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In my Spring 2.5.6 + Hibernate app I need to read/write data to/from multiple databases with different schemas. The app is on Tomcat, so for the time being I'd prefer not to have to use JTA so that I don't need to migrate to a full-blown application server.

So I decided to have just one transactional datasource. I can live with the others not being transactional.

But somehow I cannot get it to work. Could you have a look to give me a clue as to what I might be doing wrong?

This is my applicationContext.xml:

 <bean id="sessionFactory" class="org.springframework.orm.hibernate3.LocalSessionFactoryBean">
    <property name="dataSource" ref="dataSource"/>
    <!-- ..configuration.. -->
</bean>

<bean id="nonTransactionalSessionFactory" class="org.springframework.orm.hibernate3.LocalSessionFactoryBean">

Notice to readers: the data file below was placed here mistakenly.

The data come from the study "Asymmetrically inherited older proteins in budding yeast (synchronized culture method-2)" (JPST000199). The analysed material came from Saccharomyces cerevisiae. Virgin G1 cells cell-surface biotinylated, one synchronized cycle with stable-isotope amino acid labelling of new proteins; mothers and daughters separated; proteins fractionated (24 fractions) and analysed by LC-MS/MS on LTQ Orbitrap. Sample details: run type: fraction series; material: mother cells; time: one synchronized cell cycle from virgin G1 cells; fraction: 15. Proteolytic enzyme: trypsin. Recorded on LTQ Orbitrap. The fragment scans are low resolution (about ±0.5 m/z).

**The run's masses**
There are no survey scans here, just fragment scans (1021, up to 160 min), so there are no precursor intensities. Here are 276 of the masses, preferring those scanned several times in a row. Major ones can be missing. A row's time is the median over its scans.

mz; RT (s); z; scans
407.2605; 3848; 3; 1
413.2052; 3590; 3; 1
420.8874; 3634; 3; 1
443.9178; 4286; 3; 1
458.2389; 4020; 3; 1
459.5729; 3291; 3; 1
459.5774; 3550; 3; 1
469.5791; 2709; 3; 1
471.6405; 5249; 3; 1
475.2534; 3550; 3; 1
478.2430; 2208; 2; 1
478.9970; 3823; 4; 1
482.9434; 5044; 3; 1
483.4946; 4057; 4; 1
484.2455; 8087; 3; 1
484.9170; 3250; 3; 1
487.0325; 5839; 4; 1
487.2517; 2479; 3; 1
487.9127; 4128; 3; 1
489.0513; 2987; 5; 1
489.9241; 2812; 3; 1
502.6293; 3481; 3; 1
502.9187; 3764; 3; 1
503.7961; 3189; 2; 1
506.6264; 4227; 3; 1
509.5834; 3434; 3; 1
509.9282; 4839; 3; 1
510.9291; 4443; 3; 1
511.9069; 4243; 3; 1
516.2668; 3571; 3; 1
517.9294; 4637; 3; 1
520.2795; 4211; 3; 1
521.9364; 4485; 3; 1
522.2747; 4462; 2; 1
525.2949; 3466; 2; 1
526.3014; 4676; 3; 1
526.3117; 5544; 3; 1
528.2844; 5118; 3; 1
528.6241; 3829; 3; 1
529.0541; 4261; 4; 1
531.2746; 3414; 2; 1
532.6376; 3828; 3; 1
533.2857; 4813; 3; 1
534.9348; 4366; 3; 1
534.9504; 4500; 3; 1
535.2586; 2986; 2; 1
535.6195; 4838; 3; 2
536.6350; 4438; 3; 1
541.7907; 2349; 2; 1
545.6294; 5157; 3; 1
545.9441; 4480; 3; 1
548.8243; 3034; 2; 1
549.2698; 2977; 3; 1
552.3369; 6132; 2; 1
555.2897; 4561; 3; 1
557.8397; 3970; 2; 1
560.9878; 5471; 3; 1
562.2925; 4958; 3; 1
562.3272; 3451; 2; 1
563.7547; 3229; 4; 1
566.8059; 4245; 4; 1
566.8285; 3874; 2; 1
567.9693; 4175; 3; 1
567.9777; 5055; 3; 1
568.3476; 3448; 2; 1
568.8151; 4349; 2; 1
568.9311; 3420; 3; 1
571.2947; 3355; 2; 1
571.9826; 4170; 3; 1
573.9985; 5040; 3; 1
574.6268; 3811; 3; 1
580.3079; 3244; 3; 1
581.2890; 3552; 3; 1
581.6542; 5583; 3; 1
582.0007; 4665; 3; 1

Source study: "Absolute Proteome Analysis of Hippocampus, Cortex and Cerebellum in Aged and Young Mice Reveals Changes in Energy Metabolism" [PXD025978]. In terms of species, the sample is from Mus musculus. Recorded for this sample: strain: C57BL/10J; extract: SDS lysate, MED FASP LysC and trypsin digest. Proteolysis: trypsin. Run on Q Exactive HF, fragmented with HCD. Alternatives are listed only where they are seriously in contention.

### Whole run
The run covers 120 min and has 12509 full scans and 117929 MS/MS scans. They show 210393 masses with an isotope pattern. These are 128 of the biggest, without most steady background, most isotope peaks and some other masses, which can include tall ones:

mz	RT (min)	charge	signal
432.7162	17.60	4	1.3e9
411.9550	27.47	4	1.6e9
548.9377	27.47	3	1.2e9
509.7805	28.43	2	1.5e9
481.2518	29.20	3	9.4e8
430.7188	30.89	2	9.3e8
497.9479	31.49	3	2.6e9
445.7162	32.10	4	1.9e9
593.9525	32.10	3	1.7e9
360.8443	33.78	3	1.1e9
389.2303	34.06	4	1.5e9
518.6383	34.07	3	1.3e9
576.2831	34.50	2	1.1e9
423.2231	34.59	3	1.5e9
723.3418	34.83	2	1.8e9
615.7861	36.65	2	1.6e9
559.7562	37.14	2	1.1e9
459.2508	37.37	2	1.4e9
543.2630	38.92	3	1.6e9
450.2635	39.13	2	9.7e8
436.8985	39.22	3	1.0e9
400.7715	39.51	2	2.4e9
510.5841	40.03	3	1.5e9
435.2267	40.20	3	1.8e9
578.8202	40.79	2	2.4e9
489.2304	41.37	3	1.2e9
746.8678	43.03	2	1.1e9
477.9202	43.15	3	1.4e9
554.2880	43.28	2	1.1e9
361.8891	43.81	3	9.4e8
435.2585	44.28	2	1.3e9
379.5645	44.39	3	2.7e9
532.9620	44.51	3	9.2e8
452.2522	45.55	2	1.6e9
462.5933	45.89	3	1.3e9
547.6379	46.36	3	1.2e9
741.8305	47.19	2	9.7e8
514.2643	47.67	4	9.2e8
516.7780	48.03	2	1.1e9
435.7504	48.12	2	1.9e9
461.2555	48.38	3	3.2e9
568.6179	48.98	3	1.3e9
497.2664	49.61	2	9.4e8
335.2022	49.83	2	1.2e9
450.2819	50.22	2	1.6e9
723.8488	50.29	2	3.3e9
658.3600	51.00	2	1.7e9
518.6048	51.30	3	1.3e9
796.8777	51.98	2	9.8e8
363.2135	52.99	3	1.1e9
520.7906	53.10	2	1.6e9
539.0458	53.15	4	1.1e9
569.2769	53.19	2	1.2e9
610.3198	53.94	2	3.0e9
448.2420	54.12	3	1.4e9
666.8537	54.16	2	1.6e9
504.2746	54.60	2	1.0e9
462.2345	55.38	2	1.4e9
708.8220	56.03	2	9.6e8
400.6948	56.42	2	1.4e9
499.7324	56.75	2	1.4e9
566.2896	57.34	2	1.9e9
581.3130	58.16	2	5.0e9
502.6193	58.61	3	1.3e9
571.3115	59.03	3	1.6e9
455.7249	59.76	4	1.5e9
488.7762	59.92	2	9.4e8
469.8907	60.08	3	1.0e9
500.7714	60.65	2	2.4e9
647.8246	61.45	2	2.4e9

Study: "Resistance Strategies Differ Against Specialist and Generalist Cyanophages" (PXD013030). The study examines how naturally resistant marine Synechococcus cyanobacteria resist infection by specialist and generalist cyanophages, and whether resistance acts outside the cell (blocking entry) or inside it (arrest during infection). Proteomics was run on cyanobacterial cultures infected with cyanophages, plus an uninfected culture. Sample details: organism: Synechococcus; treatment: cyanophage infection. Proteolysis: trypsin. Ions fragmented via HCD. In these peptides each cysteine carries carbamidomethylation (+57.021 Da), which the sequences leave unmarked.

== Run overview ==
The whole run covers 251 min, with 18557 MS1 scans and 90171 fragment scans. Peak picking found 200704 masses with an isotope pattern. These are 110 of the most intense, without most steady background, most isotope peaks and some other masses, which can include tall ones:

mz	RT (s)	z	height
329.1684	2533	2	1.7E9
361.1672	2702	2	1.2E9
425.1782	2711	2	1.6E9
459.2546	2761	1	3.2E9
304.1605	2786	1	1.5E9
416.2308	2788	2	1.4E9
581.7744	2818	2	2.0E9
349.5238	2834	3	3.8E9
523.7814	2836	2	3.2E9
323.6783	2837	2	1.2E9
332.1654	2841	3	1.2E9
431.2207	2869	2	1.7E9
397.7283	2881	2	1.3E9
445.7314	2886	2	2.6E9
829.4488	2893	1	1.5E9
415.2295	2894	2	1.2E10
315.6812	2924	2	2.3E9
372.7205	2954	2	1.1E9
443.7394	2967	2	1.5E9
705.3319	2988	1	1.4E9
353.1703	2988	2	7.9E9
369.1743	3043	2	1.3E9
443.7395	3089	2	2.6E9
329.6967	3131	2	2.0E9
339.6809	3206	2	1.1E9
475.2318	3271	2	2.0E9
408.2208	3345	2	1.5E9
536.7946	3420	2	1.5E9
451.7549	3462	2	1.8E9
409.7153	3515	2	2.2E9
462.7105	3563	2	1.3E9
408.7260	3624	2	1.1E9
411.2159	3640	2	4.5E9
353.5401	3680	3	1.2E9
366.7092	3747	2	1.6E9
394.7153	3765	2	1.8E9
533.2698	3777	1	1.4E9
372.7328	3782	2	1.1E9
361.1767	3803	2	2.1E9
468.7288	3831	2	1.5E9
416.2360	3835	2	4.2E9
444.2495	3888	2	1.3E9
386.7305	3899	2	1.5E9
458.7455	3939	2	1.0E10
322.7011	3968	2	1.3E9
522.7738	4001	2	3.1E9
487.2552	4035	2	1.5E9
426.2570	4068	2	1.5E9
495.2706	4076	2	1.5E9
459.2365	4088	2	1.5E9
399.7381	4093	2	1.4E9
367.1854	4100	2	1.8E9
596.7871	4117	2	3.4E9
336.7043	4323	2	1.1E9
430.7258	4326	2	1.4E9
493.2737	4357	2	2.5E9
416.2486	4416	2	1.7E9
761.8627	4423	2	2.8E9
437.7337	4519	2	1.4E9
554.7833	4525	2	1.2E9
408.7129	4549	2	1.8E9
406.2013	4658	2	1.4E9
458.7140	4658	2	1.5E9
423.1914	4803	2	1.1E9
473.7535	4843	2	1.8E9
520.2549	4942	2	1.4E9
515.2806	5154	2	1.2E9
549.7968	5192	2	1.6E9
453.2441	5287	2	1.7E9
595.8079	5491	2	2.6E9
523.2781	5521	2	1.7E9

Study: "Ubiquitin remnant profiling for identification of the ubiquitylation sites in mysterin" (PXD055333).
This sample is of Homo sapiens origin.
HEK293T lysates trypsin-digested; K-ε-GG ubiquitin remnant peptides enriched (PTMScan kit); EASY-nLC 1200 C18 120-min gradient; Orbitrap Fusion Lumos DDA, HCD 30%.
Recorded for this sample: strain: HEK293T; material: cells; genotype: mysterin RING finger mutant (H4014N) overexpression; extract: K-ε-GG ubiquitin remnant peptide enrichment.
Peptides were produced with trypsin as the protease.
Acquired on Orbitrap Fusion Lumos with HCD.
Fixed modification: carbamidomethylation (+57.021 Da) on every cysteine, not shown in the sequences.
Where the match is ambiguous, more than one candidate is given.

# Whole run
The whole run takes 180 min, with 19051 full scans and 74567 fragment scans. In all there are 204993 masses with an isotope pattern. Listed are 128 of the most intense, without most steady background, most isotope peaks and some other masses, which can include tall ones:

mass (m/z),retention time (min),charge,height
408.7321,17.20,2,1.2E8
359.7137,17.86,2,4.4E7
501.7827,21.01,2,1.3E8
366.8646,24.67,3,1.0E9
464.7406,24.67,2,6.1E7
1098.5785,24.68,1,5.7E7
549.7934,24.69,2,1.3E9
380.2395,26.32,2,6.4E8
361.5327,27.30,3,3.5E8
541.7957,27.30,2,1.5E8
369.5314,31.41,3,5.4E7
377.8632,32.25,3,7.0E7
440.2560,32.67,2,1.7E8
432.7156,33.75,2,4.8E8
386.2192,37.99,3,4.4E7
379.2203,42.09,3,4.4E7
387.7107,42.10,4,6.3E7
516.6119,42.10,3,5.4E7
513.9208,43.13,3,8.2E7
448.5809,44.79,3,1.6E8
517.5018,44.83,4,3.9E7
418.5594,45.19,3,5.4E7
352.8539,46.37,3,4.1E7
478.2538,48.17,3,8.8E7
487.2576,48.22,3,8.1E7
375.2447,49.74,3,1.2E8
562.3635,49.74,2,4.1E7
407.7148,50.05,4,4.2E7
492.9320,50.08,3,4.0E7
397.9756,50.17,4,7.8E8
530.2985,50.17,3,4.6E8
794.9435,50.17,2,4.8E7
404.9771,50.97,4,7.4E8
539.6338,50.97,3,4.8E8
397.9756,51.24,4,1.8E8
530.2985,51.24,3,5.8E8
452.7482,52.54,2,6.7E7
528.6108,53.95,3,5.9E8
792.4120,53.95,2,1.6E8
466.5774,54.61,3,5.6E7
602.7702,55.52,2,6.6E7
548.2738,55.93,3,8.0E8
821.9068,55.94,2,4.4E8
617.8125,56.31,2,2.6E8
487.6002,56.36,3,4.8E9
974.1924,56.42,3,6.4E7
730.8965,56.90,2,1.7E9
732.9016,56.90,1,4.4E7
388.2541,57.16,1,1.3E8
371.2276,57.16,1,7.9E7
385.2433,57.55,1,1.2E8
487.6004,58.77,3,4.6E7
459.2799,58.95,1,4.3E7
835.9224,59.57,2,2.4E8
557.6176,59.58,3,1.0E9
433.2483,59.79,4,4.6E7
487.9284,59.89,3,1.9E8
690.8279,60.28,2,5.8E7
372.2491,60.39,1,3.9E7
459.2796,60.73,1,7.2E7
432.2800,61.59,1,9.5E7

<property name="dataSource" ref="nonTransactionalDataSource" />
    <!-- ..configuration.. -->
</bean>

<bean id="dataSource" class="org.apache.commons.dbcp.BasicDataSource" destroy-method="close">
    <!-- ..configuration.. -->
</bean>

<bean id="nonTransactionalDataSource" class="org.apache.commons.dbcp.BasicDataSource">
    <!-- ..configuration.. -->
</bean>

<bean id="txManager" class="org.springframework.orm.hibernate3.HibernateTransactionManager">
    <property name="sessionFactory" ref="sessionFactory"/>
</bean>

<bean id="daoHolder" class="com.app.services.TransactionTest$DaoHolder"/>

<tx:annotation-driven transaction-manager="txManager"/>

<bean id="transactionalDao" class="com.app.services.TransactionalDaoImpl">
    <property name="sessionFactory" ref="sessionFactory" />
</bean>

<bean id="nonTransactionalDao" class="com.app.services.NonTransactionalDaoImpl">
        <property name="sessionFactory" ref="nonTransactionalSessionFactory" />
</bean>

As you can see the above is just a definition of two session factories, each using its own datasource. The transaction manager is using only one of these session factories and annotation-driven tx-management is configured.

Here's my Unit Test in which I'm trying to test transactional behaviour: